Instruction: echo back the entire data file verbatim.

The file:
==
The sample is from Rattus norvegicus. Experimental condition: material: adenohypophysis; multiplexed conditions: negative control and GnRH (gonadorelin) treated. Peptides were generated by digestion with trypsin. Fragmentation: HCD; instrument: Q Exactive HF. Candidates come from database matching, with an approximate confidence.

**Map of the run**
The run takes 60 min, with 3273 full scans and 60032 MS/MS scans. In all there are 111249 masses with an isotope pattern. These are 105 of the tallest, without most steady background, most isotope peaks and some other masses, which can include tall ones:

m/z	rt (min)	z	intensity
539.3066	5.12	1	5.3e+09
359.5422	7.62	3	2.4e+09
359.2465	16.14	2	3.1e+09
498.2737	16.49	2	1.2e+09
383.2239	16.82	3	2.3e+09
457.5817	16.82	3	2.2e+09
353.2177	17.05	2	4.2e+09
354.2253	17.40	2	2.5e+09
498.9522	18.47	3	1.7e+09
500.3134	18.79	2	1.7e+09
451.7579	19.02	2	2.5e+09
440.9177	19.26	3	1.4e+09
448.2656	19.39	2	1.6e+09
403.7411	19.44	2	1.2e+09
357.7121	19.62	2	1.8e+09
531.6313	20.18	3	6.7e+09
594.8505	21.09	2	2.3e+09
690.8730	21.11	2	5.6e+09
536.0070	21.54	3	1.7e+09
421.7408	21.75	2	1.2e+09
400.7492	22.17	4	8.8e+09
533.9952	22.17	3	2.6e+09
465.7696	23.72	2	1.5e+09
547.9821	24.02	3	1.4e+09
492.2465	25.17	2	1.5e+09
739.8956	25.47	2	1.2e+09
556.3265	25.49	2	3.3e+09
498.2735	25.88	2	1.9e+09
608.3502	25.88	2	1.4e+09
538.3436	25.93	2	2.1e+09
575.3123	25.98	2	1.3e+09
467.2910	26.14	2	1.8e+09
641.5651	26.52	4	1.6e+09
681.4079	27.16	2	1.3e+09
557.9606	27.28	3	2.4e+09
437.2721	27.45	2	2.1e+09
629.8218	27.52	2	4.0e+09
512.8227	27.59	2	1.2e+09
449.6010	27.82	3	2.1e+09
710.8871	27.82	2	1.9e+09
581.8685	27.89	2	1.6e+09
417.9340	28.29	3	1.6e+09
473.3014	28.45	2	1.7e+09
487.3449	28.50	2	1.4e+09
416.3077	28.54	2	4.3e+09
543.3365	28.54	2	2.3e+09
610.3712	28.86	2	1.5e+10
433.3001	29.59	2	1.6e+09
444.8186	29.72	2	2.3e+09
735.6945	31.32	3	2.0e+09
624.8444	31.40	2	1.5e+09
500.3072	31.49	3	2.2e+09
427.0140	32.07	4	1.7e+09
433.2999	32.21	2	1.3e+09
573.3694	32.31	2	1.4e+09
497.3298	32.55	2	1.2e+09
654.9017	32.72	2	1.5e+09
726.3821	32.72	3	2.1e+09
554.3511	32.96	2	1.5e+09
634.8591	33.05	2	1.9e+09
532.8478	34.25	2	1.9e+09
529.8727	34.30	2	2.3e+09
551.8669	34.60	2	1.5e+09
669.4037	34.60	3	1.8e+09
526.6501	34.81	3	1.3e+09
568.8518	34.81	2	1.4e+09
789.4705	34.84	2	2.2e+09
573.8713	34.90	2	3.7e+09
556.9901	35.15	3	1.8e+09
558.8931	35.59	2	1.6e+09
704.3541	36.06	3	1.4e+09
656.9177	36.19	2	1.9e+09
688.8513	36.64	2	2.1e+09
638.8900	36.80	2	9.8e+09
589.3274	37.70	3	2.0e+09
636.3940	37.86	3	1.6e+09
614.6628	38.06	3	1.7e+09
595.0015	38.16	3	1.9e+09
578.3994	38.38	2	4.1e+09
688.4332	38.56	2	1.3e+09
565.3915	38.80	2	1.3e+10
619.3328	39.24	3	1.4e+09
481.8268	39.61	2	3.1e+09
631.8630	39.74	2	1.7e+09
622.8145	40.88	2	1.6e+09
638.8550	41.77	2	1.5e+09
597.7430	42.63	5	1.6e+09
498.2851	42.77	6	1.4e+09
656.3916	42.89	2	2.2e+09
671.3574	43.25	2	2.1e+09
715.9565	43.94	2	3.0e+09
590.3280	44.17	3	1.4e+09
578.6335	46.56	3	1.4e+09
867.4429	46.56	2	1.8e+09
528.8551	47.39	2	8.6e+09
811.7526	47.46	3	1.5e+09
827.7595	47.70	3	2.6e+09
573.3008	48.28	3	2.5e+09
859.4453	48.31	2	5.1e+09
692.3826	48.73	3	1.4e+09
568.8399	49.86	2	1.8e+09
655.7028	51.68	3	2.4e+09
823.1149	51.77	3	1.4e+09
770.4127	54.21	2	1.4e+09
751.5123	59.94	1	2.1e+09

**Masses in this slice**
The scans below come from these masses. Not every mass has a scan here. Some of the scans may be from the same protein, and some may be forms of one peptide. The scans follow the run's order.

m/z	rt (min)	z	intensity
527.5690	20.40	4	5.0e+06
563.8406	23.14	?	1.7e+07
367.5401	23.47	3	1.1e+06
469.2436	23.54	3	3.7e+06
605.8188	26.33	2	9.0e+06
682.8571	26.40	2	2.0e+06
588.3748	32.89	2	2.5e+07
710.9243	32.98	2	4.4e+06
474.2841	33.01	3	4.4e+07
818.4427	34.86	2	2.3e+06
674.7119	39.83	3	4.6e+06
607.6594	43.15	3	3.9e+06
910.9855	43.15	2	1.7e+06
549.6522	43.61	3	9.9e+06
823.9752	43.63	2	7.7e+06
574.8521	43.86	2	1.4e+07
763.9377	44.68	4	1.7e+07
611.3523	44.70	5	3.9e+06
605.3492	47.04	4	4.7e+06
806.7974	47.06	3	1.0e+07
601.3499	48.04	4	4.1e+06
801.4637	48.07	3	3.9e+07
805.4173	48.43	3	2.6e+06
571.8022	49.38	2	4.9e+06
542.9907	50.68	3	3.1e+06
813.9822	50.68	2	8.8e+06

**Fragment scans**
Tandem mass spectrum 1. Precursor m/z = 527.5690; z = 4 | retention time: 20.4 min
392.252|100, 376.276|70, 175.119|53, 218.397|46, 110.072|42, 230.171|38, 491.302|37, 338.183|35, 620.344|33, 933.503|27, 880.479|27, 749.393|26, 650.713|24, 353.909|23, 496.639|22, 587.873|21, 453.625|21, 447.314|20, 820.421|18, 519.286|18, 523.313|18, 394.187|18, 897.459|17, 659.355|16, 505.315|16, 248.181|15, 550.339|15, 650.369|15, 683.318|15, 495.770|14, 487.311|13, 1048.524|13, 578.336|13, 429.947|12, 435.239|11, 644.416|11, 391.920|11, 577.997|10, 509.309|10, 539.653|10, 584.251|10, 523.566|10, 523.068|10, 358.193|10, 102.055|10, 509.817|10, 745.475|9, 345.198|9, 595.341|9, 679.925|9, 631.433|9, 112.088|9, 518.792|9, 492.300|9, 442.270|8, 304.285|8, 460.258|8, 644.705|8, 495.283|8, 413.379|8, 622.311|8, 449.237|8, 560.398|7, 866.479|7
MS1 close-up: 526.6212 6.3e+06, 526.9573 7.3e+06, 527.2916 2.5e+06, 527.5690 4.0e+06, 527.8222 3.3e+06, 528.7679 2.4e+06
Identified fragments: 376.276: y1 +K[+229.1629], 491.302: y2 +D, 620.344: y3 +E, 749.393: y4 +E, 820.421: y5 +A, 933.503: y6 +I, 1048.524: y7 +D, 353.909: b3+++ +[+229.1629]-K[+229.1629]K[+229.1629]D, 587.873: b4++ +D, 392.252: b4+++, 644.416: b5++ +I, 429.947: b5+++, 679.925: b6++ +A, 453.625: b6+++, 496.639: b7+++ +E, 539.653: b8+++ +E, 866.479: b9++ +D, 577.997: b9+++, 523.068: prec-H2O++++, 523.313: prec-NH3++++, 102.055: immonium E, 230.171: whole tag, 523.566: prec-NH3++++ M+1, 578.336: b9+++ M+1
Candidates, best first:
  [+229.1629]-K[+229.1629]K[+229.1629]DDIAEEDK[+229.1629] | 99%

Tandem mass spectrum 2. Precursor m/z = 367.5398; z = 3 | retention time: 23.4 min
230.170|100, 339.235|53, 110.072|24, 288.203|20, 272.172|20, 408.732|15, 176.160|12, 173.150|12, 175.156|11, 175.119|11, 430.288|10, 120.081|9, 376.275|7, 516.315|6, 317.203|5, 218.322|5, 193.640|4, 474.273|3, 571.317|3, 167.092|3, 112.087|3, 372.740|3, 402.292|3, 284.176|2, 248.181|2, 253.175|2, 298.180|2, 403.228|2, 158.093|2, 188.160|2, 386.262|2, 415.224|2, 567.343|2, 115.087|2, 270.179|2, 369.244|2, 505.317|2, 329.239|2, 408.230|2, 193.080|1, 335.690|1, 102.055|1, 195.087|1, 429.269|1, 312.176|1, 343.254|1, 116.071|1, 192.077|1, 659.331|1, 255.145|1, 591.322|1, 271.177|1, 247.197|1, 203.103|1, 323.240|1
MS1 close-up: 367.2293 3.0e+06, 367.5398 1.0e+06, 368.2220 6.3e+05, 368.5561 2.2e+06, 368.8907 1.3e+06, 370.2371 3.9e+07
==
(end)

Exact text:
The sample is from Rattus norvegicus. Experimental condition: material: adenohypophysis; multiplexed conditions: negative control and GnRH (gonadorelin) treated. Peptides were generated by digestion with trypsin. Fragmentation: HCD; instrument: Q Exactive HF. Candidates come from database matching, with an approximate confidence.

**Map of the run**
The run takes 60 min, with 3273 full scans and 60032 MS/MS scans. In all there are 111249 masses with an isotope pattern. These are 105 of the tallest, without most steady background, most isotope peaks and some other masses, which can include tall ones:

m/z	rt (min)	z	intensity
539.3066	5.12	1	5.3e+09
359.5422	7.62	3	2.4e+09
359.2465	16.14	2	3.1e+09
498.2737	16.49	2	1.2e+09
383.2239	16.82	3	2.3e+09
457.5817	16.82	3	2.2e+09
353.2177	17.05	2	4.2e+09
354.2253	17.40	2	2.5e+09
498.9522	18.47	3	1.7e+09
500.3134	18.79	2	1.7e+09
451.7579	19.02	2	2.5e+09
440.9177	19.26	3	1.4e+09
448.2656	19.39	2	1.6e+09
403.7411	19.44	2	1.2e+09
357.7121	19.62	2	1.8e+09
531.6313	20.18	3	6.7e+09
594.8505	21.09	2	2.3e+09
690.8730	21.11	2	5.6e+09
536.0070	21.54	3	1.7e+09
421.7408	21.75	2	1.2e+09
400.7492	22.17	4	8.8e+09
533.9952	22.17	3	2.6e+09
465.7696	23.72	2	1.5e+09
547.9821	24.02	3	1.4e+09
492.2465	25.17	2	1.5e+09
739.8956	25.47	2	1.2e+09
556.3265	25.49	2	3.3e+09
498.2735	25.88	2	1.9e+09
608.3502	25.88	2	1.4e+09
538.3436	25.93	2	2.1e+09
575.3123	25.98	2	1.3e+09
467.2910	26.14	2	1.8e+09
641.5651	26.52	4	1.6e+09
681.4079	27.16	2	1.3e+09
557.9606	27.28	3	2.4e+09
437.2721	27.45	2	2.1e+09
629.8218	27.52	2	4.0e+09
512.8227	27.59	2	1.2e+09
449.6010	27.82	3	2.1e+09
710.8871	27.82	2	1.9e+09
581.8685	27.89	2	1.6e+09
417.9340	28.29	3	1.6e+09
473.3014	28.45	2	1.7e+09
487.3449	28.50	2	1.4e+09
416.3077	28.54	2	4.3e+09
543.3365	28.54	2	2.3e+09
610.3712	28.86	2	1.5e+10
433.3001	29.59	2	1.6e+09
444.8186	29.72	2	2.3e+09
735.6945	31.32	3	2.0e+09
624.8444	31.40	2	1.5e+09
500.3072	31.49	3	2.2e+09
427.0140	32.07	4	1.7e+09
433.2999	32.21	2	1.3e+09
573.3694	32.31	2	1.4e+09
497.3298	32.55	2	1.2e+09
654.9017	32.72	2	1.5e+09
726.3821	32.72	3	2.1e+09
554.3511	32.96	2	1.5e+09
634.8591	33.05	2	1.9e+09
532.8478	34.25	2	1.9e+09
529.8727	34.30	2	2.3e+09
551.8669	34.60	2	1.5e+09
669.4037	34.60	3	1.8e+09
526.6501	34.81	3	1.3e+09
568.8518	34.81	2	1.4e+09
789.4705	34.84	2	2.2e+09
573.8713	34.90	2	3.7e+09
556.9901	35.15	3	1.8e+09
558.8931	35.59	2	1.6e+09
704.3541	36.06	3	1.4e+09
656.9177	36.19	2	1.9e+09
688.8513	36.64	2	2.1e+09
638.8900	36.80	2	9.8e+09
589.3274	37.70	3	2.0e+09
636.3940	37.86	3	1.6e+09
614.6628	38.06	3	1.7e+09
595.0015	38.16	3	1.9e+09
578.3994	38.38	2	4.1e+09
688.4332	38.56	2	1.3e+09
565.3915	38.80	2	1.3e+10
619.3328	39.24	3	1.4e+09
481.8268	39.61	2	3.1e+09
631.8630	39.74	2	1.7e+09
622.8145	40.88	2	1.6e+09
638.8550	41.77	2	1.5e+09
597.7430	42.63	5	1.6e+09
498.2851	42.77	6	1.4e+09
656.3916	42.89	2	2.2e+09
671.3574	43.25	2	2.1e+09
715.9565	43.94	2	3.0e+09
590.3280	44.17	3	1.4e+09
578.6335	46.56	3	1.4e+09
867.4429	46.56	2	1.8e+09
528.8551	47.39	2	8.6e+09
811.7526	47.46	3	1.5e+09
827.7595	47.70	3	2.6e+09
573.3008	48.28	3	2.5e+09
859.4453	48.31	2	5.1e+09
692.3826	48.73	3	1.4e+09
568.8399	49.86	2	1.8e+09
655.7028	51.68	3	2.4e+09
823.1149	51.77	3	1.4e+09
770.4127	54.21	2	1.4e+09
751.5123	59.94	1	2.1e+09

**Masses in this slice**
The scans below come from these masses. Not every mass has a scan here. Some of the scans may be from the same protein, and some may be forms of one peptide. The scans follow the run's order.

m/z	rt (min)	z	intensity
527.5690	20.40	4	5.0e+06
563.8406	23.14	?	1.7e+07
367.5401	23.47	3	1.1e+06
469.2436	23.54	3	3.7e+06
605.8188	26.33	2	9.0e+06
682.8571	26.40	2	2.0e+06
588.3748	32.89	2	2.5e+07
710.9243	32.98	2	4.4e+06
474.2841	33.01	3	4.4e+07
818.4427	34.86	2	2.3e+06
674.7119	39.83	3	4.6e+06
607.6594	43.15	3	3.9e+06
910.9855	43.15	2	1.7e+06
549.6522	43.61	3	9.9e+06
823.9752	43.63	2	7.7e+06
574.8521	43.86	2	1.4e+07
763.9377	44.68	4	1.7e+07
611.3523	44.70	5	3.9e+06
605.3492	47.04	4	4.7e+06
806.7974	47.06	3	1.0e+07
601.3499	48.04	4	4.1e+06
801.4637	48.07	3	3.9e+07
805.4173	48.43	3	2.6e+06
571.8022	49.38	2	4.9e+06
542.9907	50.68	3	3.1e+06
813.9822	50.68	2	8.8e+06

**Fragment scans**
Tandem mass spectrum 1. Precursor m/z = 527.5690; z = 4 | retention time: 20.4 min
392.252|100, 376.276|70, 175.119|53, 218.397|46, 110.072|42, 230.171|38, 491.302|37, 338.183|35, 620.344|33, 933.503|27, 880.479|27, 749.393|26, 650.713|24, 353.909|23, 496.639|22, 587.873|21, 453.625|21, 447.314|20, 820.421|18, 519.286|18, 523.313|18, 394.187|18, 897.459|17, 659.355|16, 505.315|16, 248.181|15, 550.339|15, 650.369|15, 683.318|15, 495.770|14, 487.311|13, 1048.524|13, 578.336|13, 429.947|12, 435.239|11, 644.416|11, 391.920|11, 577.997|10, 509.309|10, 539.653|10, 584.251|10, 523.566|10, 523.068|10, 358.193|10, 102.055|10, 509.817|10, 745.475|9, 345.198|9, 595.341|9, 679.925|9, 631.433|9, 112.088|9, 518.792|9, 492.300|9, 442.270|8, 304.285|8, 460.258|8, 644.705|8, 495.283|8, 413.379|8, 622.311|8, 449.237|8, 560.398|7, 866.479|7
MS1 close-up: 526.6212 6.3e+06, 526.9573 7.3e+06, 527.2916 2.5e+06, 527.5690 4.0e+06, 527.8222 3.3e+06, 528.7679 2.4e+06
Identified fragments: 376.276: y1 +K[+229.1629], 491.302: y2 +D, 620.344: y3 +E, 749.393: y4 +E, 820.421: y5 +A, 933.503: y6 +I, 1048.524: y7 +D, 353.909: b3+++ +[+229.1629]-K[+229.1629]K[+229.1629]D, 587.873: b4++ +D, 392.252: b4+++, 644.416: b5++ +I, 429.947: b5+++, 679.925: b6++ +A, 453.625: b6+++, 496.639: b7+++ +E, 539.653: b8+++ +E, 866.479: b9++ +D, 577.997: b9+++, 523.068: prec-H2O++++, 523.313: prec-NH3++++, 102.055: immonium E, 230.171: whole tag, 523.566: prec-NH3++++ M+1, 578.336: b9+++ M+1
Candidates, best first:
  [+229.1629]-K[+229.1629]K[+229.1629]DDIAEEDK[+229.1629] | 99%

Tandem mass spectrum 2. Precursor m/z = 367.5398; z = 3 | retention time: 23.4 min
230.170|100, 339.235|53, 110.072|24, 288.203|20, 272.172|20, 408.732|15, 176.160|12, 173.150|12, 175.156|11, 175.119|11, 430.288|10, 120.081|9, 376.275|7, 516.315|6, 317.203|5, 218.322|5, 193.640|4, 474.273|3, 571.317|3, 167.092|3, 112.087|3, 372.740|3, 402.292|3, 284.176|2, 248.181|2, 253.175|2, 298.180|2, 403.228|2, 158.093|2, 188.160|2, 386.262|2, 415.224|2, 567.343|2, 115.087|2, 270.179|2, 369.244|2, 505.317|2, 329.239|2, 408.230|2, 193.080|1, 335.690|1, 102.055|1, 195.087|1, 429.269|1, 312.176|1, 343.254|1, 116.071|1, 192.077|1, 659.331|1, 255.145|1, 591.322|1, 271.177|1, 247.197|1, 203.103|1, 323.240|1
MS1 close-up: 367.2293 3.0e+06, 367.5398 1.0e+06, 368.2220 6.3e+05, 368.5561 2.2e+06, 368.8907 1.3e+06, 370.2371 3.9e+07